Three points have been raised in this appeal. First, it is urged that defendant was denied a fair and impartial trial. When the State rested, the court granted Otis Harris' motion for a finding of not guilty, but denied a similar motion made by defendant, and found the defendant guilty. The court was advised that the defense had not rested, and the court instructed defendant's attorney to call his witness, at which time defendant was called to testify on his own behalf. After hearing his testimony and the final arguments of counsel, the court found the defendant guilty of the crime as charged.

Defendant now contends that the premature finding of guilty showed a bias on the part of the trial judge, and cites four cases in support of the contention: People ex rel. Przyblinski v. Scott, 23 Ill. App.2d 167, aff'd in 19 Ill.2d 500; People v. Ojeda, 110 Ill. App.2d 480; Hartenstein v. Bindseil, 164 N.Y.S. 102; and Rosenfield v. Vosper, 45 Cal.App.2d 365, 114 P.2d 29.

• 1 While we agree that the cited cases stand for the proposition that when a trial judge prejudges a case before all the evidence is considered a new trial must be granted, we do not agree that the conduct of the trial judge in the instant case manifested the prejudice complained of by defendant. In each of the cited cases there were numerous statements made by the trial judges which clearly exposed their prejudiced attitudes. In the case before us, however, there were no statements made which would have indicated prejudice, or that would have shown anything more than the judge's mistaken belief that both sides had rested. The record clearly shows that when defendant's attorney advised the court that the defense had not rested, the trial judge promptly instructed him to call his witness. Unlike the cited cases, the trial judge made no comments that would have implied bias or prejudice, and his premature finding of guilt reflects nothing more than his mistaken belief that both sides had rested.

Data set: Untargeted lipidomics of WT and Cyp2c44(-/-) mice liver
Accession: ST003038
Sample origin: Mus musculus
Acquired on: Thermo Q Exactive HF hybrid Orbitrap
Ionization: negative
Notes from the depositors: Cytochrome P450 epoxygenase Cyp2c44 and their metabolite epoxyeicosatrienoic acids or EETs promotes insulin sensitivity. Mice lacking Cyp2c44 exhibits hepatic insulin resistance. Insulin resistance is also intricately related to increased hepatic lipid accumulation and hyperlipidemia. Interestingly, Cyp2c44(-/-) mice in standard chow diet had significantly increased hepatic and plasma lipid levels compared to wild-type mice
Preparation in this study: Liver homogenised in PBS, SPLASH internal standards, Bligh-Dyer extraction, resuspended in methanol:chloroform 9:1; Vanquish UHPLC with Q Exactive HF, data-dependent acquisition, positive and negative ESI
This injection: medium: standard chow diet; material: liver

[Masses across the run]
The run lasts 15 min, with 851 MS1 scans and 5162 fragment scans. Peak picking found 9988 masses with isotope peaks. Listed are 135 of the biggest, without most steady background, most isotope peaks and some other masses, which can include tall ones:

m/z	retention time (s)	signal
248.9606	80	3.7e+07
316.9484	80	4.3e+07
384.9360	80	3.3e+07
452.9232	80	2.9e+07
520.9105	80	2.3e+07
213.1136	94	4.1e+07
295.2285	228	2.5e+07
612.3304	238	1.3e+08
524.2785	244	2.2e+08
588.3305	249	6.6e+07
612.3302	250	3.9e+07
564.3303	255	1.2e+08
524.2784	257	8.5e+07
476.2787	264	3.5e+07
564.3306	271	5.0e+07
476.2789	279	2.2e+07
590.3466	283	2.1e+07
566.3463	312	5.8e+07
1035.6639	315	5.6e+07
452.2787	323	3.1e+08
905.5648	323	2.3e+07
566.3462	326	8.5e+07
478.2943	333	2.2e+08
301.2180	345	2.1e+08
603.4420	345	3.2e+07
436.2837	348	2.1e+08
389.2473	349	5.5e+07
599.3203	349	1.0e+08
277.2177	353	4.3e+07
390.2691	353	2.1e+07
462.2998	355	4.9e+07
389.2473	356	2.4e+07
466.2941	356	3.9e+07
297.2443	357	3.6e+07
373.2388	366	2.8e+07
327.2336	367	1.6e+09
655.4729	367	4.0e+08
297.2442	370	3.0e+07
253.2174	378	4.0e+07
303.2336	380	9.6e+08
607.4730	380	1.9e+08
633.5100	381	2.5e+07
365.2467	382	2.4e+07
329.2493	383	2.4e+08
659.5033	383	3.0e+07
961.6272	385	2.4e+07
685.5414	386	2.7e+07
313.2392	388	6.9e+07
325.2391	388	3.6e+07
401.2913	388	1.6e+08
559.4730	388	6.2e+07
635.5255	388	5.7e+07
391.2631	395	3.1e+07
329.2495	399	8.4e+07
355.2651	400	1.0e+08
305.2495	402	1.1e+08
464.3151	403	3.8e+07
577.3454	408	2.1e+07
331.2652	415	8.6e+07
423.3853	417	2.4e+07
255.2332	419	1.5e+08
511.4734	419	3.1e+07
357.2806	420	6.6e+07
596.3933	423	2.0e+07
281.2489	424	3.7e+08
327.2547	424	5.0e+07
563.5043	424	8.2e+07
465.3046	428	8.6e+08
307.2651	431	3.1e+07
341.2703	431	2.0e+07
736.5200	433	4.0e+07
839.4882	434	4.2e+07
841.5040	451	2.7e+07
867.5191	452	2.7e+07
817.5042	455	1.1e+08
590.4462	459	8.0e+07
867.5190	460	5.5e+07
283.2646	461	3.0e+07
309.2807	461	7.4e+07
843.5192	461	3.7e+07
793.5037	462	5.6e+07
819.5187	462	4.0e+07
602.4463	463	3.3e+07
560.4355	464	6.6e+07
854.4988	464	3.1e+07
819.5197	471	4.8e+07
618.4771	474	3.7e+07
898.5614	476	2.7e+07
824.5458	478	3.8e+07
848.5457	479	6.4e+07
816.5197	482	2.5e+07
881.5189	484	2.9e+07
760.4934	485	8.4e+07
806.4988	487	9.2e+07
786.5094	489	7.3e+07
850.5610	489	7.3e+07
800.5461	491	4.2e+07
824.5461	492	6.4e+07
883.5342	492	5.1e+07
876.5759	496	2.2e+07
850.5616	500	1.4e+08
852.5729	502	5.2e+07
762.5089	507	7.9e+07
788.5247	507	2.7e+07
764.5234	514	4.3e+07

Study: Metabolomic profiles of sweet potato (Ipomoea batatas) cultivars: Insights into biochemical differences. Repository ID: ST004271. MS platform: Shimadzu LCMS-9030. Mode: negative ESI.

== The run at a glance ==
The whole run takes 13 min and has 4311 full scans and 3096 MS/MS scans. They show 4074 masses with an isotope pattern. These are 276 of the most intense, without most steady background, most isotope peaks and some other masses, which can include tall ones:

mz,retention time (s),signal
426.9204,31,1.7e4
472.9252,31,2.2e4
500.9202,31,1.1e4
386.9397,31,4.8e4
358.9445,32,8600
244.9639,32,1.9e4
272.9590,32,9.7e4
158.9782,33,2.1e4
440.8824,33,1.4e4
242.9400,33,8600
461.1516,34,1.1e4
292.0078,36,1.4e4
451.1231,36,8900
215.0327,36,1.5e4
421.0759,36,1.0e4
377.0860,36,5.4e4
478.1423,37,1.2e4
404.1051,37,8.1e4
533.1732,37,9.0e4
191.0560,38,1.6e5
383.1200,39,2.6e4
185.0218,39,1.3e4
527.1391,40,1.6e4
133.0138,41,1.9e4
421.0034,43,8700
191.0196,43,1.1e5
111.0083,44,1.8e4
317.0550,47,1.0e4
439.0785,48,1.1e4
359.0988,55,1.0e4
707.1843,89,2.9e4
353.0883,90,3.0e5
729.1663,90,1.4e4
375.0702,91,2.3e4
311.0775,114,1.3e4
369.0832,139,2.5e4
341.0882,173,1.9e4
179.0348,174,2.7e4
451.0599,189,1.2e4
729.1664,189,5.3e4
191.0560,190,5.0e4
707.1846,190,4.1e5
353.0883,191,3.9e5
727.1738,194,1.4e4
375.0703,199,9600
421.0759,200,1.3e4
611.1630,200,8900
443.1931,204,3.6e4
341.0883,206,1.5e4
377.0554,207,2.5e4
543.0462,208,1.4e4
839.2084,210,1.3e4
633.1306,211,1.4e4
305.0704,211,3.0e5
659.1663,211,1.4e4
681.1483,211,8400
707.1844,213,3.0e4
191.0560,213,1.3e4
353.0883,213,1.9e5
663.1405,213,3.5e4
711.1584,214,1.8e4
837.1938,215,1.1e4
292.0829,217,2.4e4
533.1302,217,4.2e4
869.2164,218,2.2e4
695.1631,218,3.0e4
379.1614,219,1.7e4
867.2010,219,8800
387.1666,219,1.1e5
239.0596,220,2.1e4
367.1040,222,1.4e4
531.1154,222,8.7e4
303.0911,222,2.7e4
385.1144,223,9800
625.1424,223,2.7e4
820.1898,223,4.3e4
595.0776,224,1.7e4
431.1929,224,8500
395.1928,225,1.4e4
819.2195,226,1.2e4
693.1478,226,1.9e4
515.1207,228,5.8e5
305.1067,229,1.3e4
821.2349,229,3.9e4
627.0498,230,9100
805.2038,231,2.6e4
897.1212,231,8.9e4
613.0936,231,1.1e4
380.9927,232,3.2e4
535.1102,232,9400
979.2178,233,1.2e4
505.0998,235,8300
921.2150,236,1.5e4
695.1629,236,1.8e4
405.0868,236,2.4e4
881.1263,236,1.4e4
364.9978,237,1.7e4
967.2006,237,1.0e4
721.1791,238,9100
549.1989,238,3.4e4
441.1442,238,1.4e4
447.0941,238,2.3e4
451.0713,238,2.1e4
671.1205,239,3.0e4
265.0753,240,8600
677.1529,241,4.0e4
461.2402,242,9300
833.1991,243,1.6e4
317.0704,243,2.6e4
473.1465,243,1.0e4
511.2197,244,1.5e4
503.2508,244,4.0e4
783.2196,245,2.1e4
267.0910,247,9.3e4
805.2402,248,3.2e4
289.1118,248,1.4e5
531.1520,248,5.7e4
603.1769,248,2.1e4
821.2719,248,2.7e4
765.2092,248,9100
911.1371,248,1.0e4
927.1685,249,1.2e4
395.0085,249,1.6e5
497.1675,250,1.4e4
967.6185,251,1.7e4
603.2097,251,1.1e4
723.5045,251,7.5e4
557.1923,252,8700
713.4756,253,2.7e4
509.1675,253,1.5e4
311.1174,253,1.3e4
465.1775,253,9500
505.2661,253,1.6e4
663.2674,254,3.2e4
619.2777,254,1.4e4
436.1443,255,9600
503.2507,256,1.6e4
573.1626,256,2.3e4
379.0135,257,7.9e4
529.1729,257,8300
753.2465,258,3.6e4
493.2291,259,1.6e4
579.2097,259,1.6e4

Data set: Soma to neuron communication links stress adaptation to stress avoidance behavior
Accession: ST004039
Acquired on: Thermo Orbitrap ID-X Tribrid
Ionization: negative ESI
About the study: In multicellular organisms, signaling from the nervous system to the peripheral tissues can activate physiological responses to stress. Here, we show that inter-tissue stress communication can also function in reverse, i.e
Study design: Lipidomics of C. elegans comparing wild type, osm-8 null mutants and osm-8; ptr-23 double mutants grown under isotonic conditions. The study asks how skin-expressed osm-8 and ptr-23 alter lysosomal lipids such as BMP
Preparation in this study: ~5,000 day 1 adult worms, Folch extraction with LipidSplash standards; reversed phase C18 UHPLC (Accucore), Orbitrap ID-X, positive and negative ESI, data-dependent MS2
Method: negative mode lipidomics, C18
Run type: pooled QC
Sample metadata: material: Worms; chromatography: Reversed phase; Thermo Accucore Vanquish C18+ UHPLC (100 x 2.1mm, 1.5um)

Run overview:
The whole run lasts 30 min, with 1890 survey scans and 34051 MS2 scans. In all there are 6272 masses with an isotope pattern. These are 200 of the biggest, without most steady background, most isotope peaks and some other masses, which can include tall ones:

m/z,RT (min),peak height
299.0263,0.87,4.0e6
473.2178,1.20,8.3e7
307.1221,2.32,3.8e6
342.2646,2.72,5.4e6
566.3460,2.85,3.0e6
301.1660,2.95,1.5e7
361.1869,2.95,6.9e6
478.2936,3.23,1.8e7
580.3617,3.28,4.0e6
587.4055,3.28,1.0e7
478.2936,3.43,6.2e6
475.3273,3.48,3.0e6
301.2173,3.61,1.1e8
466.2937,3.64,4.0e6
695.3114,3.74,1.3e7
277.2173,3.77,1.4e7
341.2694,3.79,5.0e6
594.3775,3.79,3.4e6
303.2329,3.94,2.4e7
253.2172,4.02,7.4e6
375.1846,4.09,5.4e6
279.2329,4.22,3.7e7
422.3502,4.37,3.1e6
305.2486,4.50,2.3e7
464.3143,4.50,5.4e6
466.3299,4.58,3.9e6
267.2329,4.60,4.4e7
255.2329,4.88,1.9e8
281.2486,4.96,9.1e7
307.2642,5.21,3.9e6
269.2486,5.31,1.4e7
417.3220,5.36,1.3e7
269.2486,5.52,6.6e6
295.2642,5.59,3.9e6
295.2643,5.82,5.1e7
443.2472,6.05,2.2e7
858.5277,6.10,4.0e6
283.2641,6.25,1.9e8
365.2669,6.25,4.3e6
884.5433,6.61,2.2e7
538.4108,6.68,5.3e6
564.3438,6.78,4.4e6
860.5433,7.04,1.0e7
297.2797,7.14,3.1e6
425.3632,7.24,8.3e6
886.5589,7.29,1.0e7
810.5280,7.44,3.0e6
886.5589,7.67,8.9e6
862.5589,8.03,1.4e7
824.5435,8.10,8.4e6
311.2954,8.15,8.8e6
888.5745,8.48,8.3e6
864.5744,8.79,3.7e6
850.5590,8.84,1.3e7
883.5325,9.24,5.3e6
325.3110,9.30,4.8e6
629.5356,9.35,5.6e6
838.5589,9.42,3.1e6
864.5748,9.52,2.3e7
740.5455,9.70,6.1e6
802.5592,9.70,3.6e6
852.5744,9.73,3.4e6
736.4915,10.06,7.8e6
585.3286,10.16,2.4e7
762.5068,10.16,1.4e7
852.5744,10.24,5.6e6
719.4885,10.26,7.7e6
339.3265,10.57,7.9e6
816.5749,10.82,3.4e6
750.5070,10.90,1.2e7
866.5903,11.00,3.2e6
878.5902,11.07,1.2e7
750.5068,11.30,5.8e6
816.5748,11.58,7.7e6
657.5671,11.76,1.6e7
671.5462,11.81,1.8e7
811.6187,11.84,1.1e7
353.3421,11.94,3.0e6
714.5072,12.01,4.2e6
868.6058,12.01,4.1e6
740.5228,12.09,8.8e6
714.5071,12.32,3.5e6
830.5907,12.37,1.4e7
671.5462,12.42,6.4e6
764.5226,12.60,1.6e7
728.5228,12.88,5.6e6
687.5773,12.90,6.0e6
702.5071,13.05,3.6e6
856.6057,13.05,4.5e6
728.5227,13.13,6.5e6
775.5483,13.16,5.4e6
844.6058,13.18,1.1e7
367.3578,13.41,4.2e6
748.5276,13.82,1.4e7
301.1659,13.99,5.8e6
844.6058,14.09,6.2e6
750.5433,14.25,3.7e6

The second point raised in support of this appeal is that the evidence presented was not sufficient to warrant a finding that defendant was accountable for the conduct of Charlie James. With this contention we do not agree. Section 5-1 of the Illinois Criminal Code [Ill. Rev. Stat. 1961, ch. 38, par. 5-1] provides: "A person is responsible for conduct which is an element of an offense if the conduct is either that of the person himself, or that of another and he is legally accountable for such conduct as provided in Section 5-2, or both." Section 5-2 (c) provides, in pertinent part, that a person is legally accountable for the conduct of another when "Either before or during the commission of an offense, and with the intent to promote or facilitate such commission, he solicits, aids, abets, agrees or attempts to aid, such other person in the planning or commission of the offense."